A flurry of shuttle diplomacy is under way at the UN-led negotiations in the UAE as countries fight over the wording of a potential deal.
The COP28 climate talks have gone into overtime as countries grapple over the wording of a potential agreement on the issue of fossil fuels.
There was a flurry of shuttle diplomacy as the UN-led conference extended past midday on Tuesday after nearly two weeks of speeches, demonstrations and negotiations with many countries criticising a draft text released on Monday for failing to call for the total phase-out of oil, gas and coal.
The COP28 director general for the United Arab Emirates, Majid Al Suwaidi, said the aim of the draft text was to “spark conversations”.
“The text we released was a starting point for discussions,” Al Suwaidi said at a news conference on Tuesday. “When we released it, we knew opinions were polarised, but what we didn’t know was where each country’s red lines were.”
Monday’s draft prompted negotiations that ran overnight into early Tuesday at the talks in Dubai.
German climate envoy Jennifer Morgan said the talks were in a “critical, critical phase”.
“There is a lot of shuttle diplomacy going on,” she said on X, formerly Twitter.
The draft text mentioned eight nonbinding options countries could take in cutting emissions, including reducing “both consumption and production of fossil fuels in a just, orderly and equitable manner so as to achieve net zero by, before, or around 2050″.
This is the first time a UN summit has mentioned reducing the use of all fossil fuels.
The draft text was criticised as too weak by countries that included Australia, Canada, Chile, Norway and the United States. They are among nearly 100 nations that want a complete phase-out of coal, oil and natural gas use.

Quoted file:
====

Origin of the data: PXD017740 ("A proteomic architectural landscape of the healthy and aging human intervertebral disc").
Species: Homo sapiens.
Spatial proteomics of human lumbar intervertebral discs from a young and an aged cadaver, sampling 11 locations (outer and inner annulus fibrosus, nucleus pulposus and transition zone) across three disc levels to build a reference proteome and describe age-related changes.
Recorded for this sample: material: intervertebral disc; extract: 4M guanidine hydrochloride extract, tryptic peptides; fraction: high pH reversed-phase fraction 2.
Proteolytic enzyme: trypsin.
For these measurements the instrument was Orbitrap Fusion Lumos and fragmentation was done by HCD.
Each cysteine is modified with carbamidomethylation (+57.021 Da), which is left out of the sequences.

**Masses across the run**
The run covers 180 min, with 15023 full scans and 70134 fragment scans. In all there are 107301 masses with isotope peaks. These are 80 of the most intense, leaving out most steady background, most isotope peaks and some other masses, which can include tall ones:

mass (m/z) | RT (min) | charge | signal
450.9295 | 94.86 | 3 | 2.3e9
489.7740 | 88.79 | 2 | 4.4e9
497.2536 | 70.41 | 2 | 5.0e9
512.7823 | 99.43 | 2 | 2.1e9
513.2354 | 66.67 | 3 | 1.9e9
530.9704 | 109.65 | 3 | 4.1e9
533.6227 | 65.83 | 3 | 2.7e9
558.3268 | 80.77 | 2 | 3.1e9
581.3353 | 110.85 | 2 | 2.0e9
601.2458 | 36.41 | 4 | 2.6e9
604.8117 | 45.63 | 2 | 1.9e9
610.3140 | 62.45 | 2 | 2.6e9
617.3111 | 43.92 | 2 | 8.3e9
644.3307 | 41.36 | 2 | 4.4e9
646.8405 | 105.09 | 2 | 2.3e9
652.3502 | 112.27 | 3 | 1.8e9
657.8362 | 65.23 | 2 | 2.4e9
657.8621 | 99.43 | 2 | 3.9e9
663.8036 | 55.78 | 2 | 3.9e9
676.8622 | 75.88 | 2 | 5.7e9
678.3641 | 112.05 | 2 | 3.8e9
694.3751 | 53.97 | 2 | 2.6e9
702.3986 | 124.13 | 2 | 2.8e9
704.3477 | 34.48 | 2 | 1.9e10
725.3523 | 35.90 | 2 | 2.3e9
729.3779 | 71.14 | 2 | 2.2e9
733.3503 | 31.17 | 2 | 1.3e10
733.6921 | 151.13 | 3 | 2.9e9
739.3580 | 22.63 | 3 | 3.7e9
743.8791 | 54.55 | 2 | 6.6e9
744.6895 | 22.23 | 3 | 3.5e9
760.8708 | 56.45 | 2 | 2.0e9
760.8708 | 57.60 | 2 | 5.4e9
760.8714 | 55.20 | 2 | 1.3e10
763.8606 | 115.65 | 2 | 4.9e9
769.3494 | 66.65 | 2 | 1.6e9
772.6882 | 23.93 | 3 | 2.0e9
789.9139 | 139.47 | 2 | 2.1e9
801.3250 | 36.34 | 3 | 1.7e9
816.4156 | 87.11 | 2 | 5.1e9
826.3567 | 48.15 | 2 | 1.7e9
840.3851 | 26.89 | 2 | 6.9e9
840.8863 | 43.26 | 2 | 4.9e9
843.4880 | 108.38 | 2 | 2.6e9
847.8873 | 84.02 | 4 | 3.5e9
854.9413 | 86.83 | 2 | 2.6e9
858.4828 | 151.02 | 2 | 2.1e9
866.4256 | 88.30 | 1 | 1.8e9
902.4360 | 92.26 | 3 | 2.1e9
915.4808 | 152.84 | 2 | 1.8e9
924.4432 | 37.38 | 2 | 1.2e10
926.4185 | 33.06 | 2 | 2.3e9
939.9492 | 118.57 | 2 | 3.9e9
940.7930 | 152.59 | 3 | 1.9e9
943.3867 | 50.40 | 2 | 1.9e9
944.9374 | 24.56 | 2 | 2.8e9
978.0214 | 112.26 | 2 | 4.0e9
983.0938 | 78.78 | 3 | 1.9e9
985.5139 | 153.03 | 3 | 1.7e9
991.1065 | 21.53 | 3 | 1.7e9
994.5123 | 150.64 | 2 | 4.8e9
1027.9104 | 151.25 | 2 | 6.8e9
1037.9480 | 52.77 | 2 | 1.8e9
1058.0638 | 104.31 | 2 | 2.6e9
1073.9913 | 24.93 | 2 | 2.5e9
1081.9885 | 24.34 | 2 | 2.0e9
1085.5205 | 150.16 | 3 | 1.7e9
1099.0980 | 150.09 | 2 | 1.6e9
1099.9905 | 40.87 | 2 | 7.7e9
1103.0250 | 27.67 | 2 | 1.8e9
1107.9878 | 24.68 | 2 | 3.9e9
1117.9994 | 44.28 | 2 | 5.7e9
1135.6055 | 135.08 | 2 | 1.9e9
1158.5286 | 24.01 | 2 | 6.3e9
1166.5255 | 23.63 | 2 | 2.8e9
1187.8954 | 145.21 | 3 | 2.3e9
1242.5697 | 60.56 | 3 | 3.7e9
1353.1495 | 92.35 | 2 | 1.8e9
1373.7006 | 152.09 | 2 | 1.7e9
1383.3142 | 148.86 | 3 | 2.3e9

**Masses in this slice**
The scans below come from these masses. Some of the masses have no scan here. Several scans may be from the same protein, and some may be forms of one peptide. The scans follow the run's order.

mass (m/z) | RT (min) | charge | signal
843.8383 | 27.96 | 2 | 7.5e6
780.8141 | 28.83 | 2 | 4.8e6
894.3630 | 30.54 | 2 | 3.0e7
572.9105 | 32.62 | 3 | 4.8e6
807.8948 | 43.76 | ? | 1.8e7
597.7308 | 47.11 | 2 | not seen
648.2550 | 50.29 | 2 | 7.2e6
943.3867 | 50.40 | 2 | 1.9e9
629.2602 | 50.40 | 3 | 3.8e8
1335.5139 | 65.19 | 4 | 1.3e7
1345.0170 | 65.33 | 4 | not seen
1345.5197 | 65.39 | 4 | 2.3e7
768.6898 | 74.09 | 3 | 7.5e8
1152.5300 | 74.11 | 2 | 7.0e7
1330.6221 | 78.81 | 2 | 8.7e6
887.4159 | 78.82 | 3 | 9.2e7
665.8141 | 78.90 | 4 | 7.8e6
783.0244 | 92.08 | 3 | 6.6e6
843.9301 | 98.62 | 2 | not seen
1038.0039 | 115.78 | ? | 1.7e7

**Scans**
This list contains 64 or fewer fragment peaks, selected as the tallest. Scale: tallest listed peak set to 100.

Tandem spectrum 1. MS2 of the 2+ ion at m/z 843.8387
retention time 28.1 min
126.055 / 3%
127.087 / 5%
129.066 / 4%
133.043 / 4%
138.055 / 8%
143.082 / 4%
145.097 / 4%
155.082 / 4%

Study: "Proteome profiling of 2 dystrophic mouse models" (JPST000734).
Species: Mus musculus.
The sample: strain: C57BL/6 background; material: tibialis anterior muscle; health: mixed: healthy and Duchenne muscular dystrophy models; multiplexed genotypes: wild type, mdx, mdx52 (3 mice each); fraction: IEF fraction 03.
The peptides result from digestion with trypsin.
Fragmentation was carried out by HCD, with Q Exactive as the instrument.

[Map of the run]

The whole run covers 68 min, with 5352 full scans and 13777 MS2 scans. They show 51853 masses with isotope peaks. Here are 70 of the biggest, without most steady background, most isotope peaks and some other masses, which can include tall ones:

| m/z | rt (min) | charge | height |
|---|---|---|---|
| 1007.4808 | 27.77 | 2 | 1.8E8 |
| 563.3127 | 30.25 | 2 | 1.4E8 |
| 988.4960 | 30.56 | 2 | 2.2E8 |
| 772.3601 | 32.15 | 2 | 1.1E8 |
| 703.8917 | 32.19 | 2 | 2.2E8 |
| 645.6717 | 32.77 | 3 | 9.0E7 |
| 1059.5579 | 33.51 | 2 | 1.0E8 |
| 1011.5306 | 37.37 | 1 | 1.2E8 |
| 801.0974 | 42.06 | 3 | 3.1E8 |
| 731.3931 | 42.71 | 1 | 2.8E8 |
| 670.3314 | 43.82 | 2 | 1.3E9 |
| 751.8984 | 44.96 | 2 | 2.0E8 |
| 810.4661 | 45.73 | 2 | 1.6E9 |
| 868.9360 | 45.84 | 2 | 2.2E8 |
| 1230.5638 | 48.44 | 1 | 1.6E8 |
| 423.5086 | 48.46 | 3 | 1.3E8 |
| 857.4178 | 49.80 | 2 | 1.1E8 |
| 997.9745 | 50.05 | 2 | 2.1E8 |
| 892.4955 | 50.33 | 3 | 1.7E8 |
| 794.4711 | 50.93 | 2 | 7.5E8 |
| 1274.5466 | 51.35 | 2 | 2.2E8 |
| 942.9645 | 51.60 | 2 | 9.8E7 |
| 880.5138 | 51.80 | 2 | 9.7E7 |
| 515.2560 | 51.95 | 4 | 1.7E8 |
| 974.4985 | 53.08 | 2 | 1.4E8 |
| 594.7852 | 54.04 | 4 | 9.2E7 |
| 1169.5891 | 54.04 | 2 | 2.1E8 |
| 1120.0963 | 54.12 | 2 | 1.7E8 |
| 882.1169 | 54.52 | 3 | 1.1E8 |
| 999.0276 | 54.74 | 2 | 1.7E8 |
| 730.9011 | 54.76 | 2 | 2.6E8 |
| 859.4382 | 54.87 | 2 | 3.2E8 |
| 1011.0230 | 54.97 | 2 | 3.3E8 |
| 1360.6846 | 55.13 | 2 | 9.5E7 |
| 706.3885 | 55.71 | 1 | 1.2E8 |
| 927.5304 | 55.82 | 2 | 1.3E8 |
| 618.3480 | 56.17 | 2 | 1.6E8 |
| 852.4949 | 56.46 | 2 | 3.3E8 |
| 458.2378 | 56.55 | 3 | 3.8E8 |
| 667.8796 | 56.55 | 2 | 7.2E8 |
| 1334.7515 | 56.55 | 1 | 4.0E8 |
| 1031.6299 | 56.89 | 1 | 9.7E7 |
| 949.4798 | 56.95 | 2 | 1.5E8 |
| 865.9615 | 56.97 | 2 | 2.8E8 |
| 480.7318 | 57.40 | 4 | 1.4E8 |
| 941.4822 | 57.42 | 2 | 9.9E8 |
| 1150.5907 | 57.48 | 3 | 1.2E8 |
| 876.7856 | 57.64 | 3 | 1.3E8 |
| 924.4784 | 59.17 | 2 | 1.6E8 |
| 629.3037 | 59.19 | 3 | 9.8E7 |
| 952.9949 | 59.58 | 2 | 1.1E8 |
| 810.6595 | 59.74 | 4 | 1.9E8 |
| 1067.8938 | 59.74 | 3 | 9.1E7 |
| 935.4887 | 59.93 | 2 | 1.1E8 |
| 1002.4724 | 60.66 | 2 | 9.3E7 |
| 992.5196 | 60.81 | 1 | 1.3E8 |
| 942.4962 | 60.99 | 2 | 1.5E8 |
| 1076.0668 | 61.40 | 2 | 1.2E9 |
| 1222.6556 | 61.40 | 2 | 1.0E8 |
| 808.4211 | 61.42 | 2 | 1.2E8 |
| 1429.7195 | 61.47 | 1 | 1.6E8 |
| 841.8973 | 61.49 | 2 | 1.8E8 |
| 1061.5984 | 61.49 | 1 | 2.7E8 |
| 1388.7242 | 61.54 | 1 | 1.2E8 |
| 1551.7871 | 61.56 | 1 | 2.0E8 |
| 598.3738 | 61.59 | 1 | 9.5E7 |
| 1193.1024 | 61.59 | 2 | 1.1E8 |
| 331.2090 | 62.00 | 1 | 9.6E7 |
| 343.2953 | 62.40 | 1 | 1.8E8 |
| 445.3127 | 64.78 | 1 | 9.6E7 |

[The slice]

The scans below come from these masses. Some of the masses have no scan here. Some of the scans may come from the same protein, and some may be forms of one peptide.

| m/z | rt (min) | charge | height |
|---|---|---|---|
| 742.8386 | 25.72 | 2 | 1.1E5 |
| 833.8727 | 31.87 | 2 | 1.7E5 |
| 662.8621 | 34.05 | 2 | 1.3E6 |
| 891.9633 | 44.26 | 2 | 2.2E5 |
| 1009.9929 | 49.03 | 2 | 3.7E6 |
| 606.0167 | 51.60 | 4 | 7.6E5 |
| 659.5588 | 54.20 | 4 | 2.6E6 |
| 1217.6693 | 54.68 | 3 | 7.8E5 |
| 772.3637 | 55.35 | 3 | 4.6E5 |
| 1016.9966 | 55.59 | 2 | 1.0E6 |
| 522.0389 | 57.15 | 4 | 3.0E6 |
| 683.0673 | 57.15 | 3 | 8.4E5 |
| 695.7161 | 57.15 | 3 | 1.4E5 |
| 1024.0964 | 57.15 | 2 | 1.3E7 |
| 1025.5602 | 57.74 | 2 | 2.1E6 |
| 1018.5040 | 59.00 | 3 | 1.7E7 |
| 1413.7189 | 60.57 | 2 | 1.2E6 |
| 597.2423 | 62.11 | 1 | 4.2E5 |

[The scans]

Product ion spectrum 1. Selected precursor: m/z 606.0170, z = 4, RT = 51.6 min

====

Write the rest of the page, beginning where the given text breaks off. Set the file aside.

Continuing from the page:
Scientists say greenhouse gas emissions from burning fossil fuels are the main cause of climate change. However, such fuels still produce nearly 80 percent of the world’s energy.
A new draft was supposed to be completed on Tuesday, but ongoing negotiations have prevented that from happening.
Deals at UN climate summits must be passed by consensus, and countries are then responsible for implementing them through their own national policies.
Countries in the Global South charge that richer countries should quit fossil fuels first because they have been using and producing them far longer.
“The transition should be premised on differentiated pathways to net zero and fossil fuel phase-down,” said Collins Nzovu, green economy minister for Zambia, which chairs the African group of countries in UN climate talks.
“We should also recognise the full right of Africa to exploit its natural resources sustainably,” he added.
Brazil is on board with forgoing fossil fuels but wants a deal that makes clear that rich and poor nations should do so on different timeframes, Environment Minister Marina Silva said.
OPEC countries, meanwhile, are the strongest resistors of a fossil fuel phase-out.
Sources told the Reuters news agency that the UAE’s COP28 President Sultan al-Jaber faced pressure from Saudi Arabia, the de facto leader of OPEC, to drop any mention of fossil fuels in the final agreement.
Meanwhile, participants from small island nations, which are among the countries hit hardest by rising sea levels, said they would not approve a deal akin to a “death warrant”.
“How do we go home and tell them the result? That the world has sold us out? ” Briana Fuean, a climate activist from Samoa, asked. “I can’t answer that. We are sitting in rooms being asked to negotiate our death sentence.”
Joseph Sikulu of Pacific Climate Warriors shed tears while talking about the draft text.
“We didn’t come here to sign our death sentence,” he said.